And although OSHA says it uses its enforcement authority to protect workers, OSHA’s own data shows that the majority of its inspections are conducted only after workers have died. And OSHA has conducted complaint inspections for less than one percent of the complaints filed. 
 
And while the Secretary of Labor says it does not need an Emergency Temporary Standard, because OSHA already has the tools it needs to enforce its guidelines through the General Duty Clause, the embarrassing truth is that OSHA has not issued a single citation under the General Duty Clause to enforce that Guidance.  Not one!
 
This worker safety crisis was clearly foreseeable.  And OSHA was warned. It was clear after the H1N1 Swine Flu pandemic in 2009 that an infectious disease standard was needed that requires employers to assess the infectious disease risks in their workplaces and mitigate the hazards.  Such a standard was well along the way at the beginning of the Trump Administration, but in February 2017, that draft standard was mothballed and relegated to the “long term” regulatory agenda where it languishes today.
 
In January, I joined Chairman Bobby Scott in calling on OSHA to put the infectious disease standard back on the active agenda. In that letter, we also urged OSHA to issue a compliance directive for the health care sector, and to issue an Emergency Temporary Standard if the situation deteriorated. At the time of our request, there were just 5 confirmed COVID-19 infections in the United States. 
Hearing nothing back, on March 5th we wrote OSHA again describing how hundreds of health care workers had been exposed and stated the obvious: that OSHA urgently needed to issue an Emergency Temporary Standard (ETS).  In mid- March, OSHA rejected an ETS on the grounds that “the health care industry fully understands the gravity of the situation and is taking the appropriate steps to protect its workers.”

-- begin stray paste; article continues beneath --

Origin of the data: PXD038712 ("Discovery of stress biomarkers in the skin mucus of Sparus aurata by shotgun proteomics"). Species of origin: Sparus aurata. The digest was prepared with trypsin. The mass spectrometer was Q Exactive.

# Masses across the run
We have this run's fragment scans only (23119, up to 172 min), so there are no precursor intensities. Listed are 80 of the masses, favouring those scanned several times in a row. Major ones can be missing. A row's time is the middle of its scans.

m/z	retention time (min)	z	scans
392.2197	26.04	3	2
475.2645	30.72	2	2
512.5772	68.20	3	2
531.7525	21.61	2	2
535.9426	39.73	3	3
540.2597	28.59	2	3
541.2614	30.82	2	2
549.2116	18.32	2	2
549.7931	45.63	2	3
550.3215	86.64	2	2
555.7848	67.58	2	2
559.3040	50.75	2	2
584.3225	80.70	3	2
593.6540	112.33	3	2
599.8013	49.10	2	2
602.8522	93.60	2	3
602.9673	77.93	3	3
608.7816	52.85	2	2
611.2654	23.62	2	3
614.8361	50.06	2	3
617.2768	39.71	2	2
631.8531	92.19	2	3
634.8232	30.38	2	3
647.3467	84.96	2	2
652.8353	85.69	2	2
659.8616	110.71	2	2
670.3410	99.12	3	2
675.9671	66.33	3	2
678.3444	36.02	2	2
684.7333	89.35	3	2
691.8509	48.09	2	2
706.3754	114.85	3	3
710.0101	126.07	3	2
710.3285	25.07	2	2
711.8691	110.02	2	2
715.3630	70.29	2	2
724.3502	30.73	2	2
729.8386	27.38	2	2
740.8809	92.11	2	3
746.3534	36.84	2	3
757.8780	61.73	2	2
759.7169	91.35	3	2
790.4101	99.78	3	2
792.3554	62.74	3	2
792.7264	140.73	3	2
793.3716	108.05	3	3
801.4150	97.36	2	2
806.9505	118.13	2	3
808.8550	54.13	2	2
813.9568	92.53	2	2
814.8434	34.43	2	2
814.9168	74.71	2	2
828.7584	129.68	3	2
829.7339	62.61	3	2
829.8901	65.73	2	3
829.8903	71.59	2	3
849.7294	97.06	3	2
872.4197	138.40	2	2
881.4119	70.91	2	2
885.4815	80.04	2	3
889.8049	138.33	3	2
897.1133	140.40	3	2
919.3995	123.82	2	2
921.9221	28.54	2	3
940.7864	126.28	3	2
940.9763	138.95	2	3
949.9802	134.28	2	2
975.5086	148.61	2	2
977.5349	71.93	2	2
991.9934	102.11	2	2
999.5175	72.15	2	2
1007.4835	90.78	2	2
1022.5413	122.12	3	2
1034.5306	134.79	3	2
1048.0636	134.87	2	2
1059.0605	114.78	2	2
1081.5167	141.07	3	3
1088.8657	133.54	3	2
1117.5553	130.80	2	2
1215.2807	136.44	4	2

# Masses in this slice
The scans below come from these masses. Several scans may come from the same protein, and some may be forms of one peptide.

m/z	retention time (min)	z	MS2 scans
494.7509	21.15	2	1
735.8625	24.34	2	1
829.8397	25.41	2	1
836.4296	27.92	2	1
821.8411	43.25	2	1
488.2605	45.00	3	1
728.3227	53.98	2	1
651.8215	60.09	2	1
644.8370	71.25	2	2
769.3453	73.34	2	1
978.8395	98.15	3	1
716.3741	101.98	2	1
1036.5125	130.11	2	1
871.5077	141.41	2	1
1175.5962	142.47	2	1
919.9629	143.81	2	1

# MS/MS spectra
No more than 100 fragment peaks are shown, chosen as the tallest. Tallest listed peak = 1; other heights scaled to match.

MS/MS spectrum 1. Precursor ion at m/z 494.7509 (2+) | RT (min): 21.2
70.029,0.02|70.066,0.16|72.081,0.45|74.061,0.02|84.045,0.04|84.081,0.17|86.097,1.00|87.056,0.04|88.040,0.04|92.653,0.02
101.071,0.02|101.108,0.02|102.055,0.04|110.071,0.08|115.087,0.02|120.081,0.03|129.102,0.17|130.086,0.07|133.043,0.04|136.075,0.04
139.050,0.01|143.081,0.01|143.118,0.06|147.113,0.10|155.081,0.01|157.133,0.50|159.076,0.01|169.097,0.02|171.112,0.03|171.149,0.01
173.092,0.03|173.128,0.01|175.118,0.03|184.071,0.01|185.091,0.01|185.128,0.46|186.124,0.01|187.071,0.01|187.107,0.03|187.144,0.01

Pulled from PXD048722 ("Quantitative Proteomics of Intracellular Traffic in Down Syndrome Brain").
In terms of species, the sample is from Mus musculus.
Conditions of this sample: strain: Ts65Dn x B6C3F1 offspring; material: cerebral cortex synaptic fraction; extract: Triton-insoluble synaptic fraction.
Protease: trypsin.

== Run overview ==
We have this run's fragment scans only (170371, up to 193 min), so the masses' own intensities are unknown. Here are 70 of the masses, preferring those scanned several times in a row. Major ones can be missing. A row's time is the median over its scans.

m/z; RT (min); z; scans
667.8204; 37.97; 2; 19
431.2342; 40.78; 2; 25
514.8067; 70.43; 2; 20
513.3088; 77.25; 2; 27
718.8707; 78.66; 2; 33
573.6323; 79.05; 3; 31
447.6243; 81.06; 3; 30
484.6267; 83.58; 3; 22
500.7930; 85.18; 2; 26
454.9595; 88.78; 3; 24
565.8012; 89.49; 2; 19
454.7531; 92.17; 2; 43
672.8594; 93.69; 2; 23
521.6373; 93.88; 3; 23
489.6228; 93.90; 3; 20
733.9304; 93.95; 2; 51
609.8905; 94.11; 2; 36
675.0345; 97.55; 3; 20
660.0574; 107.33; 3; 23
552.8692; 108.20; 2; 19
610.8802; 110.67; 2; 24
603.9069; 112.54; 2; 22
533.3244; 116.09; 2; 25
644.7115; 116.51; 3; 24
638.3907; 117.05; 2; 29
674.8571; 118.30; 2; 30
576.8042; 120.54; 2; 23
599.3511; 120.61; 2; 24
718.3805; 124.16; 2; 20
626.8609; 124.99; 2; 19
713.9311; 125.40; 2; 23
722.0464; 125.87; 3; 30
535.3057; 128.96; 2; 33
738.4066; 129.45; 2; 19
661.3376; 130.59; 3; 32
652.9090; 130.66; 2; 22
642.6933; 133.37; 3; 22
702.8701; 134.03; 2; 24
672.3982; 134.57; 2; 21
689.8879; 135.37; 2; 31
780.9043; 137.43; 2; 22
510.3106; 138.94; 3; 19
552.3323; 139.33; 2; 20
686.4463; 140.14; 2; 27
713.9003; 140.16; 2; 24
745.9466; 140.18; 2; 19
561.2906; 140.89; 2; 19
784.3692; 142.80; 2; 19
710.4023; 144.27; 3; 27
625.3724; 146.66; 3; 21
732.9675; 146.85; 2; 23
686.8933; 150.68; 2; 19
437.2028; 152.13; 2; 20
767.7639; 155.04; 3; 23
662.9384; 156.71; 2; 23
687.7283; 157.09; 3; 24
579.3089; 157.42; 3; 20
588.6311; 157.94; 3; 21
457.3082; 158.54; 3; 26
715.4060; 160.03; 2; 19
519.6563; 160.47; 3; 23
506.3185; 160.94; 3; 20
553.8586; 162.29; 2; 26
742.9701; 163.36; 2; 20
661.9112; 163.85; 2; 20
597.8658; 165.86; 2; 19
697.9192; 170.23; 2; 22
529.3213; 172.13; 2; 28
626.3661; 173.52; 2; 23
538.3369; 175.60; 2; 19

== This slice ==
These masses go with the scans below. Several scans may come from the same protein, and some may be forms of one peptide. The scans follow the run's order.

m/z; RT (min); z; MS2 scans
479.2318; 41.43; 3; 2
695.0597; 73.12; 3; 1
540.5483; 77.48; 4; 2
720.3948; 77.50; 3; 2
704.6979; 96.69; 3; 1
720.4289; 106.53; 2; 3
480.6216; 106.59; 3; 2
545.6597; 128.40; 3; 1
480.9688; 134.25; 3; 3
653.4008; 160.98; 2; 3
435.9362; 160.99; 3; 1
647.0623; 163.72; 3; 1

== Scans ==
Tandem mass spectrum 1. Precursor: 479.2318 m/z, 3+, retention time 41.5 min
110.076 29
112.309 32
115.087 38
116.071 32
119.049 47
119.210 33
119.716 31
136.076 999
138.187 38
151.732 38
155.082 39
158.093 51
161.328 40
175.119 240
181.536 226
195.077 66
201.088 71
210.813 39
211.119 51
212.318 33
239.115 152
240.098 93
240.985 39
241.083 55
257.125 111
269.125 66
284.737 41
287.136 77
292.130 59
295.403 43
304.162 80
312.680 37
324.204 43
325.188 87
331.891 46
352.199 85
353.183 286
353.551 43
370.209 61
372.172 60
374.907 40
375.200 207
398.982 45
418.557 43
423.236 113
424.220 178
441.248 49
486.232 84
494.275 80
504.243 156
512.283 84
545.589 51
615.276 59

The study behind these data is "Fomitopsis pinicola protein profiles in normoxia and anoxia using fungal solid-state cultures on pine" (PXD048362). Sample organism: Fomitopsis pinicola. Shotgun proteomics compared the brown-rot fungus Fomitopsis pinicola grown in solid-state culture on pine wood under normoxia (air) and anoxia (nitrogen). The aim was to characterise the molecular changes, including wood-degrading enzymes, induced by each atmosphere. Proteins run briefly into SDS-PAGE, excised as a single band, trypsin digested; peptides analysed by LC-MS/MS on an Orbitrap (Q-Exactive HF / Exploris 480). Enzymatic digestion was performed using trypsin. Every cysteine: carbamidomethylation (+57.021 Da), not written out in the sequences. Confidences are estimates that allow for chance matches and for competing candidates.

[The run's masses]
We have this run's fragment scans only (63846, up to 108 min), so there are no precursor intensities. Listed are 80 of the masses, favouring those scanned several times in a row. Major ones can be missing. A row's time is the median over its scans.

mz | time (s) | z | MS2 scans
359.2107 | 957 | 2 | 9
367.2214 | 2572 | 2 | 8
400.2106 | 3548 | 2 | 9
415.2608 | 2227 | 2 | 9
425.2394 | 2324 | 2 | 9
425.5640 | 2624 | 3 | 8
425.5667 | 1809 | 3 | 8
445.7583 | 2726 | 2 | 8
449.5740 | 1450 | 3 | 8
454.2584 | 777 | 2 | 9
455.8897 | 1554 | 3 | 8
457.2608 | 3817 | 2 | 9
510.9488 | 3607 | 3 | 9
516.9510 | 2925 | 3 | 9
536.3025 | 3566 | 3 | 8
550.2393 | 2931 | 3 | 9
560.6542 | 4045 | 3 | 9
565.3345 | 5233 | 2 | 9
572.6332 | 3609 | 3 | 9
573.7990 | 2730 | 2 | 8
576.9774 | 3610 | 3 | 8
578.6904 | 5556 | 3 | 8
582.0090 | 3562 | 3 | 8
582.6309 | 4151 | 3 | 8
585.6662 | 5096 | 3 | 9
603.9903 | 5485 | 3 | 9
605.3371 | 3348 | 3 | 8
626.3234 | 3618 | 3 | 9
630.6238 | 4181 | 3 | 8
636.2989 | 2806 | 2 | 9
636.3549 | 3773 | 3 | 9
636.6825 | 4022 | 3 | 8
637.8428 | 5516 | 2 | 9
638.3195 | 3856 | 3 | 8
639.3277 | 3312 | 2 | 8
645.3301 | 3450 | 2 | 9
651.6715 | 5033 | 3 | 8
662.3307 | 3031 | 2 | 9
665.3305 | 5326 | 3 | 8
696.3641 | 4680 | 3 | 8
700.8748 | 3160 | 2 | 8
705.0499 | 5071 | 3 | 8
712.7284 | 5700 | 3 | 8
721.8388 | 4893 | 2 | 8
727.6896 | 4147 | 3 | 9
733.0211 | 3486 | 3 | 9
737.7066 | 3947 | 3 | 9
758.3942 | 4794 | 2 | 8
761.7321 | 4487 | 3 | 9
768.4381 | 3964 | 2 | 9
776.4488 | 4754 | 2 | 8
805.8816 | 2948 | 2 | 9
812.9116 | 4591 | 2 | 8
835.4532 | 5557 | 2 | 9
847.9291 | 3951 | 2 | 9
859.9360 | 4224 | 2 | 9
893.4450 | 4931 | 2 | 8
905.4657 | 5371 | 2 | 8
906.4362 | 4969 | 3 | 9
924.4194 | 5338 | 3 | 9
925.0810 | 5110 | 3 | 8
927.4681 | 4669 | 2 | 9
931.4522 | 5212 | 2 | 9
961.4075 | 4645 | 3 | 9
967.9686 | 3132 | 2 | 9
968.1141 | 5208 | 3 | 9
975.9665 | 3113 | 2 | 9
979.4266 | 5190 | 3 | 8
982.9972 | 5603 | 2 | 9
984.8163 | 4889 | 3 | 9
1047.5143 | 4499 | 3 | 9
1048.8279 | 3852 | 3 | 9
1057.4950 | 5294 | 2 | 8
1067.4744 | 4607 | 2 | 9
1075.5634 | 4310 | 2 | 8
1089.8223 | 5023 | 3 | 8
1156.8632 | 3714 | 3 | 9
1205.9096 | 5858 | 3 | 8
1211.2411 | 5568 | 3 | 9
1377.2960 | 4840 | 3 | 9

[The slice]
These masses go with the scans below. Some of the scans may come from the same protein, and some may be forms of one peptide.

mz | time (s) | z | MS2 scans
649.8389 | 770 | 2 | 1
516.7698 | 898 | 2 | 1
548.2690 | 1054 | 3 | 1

In April, with more than 720,000 infections nationwide, OSHA finally issued enforcement guidance, but only covering the health care sector.    
 
In mid-May, as workers continue to face risk of infection, illness, and death, the agency is still refusing to issue an Emergency Temporary Standard to protect workers from exposure to the coronavirus. 
 
Here is what the OSHA Act states: OSHA “shall provide …. for an Emergency Temporary Standard” if it determines “that employees are exposed to a grave danger….” from “new hazards”, and “that such emergency standard is necessary to protect employees from such danger.”   
 
Circumstances like this pandemic are the exact reason this authority exists, yet OSHA continues to sit on the sidelines. 
 
My question to the Secretary of Labor is how, after tens of thousands of workplace infections and hundreds of worker deaths, why is OSHA missing in action? 
 
OSHA’s failure to take meaningful action has sent a clear message to workers across the country that they are on their own.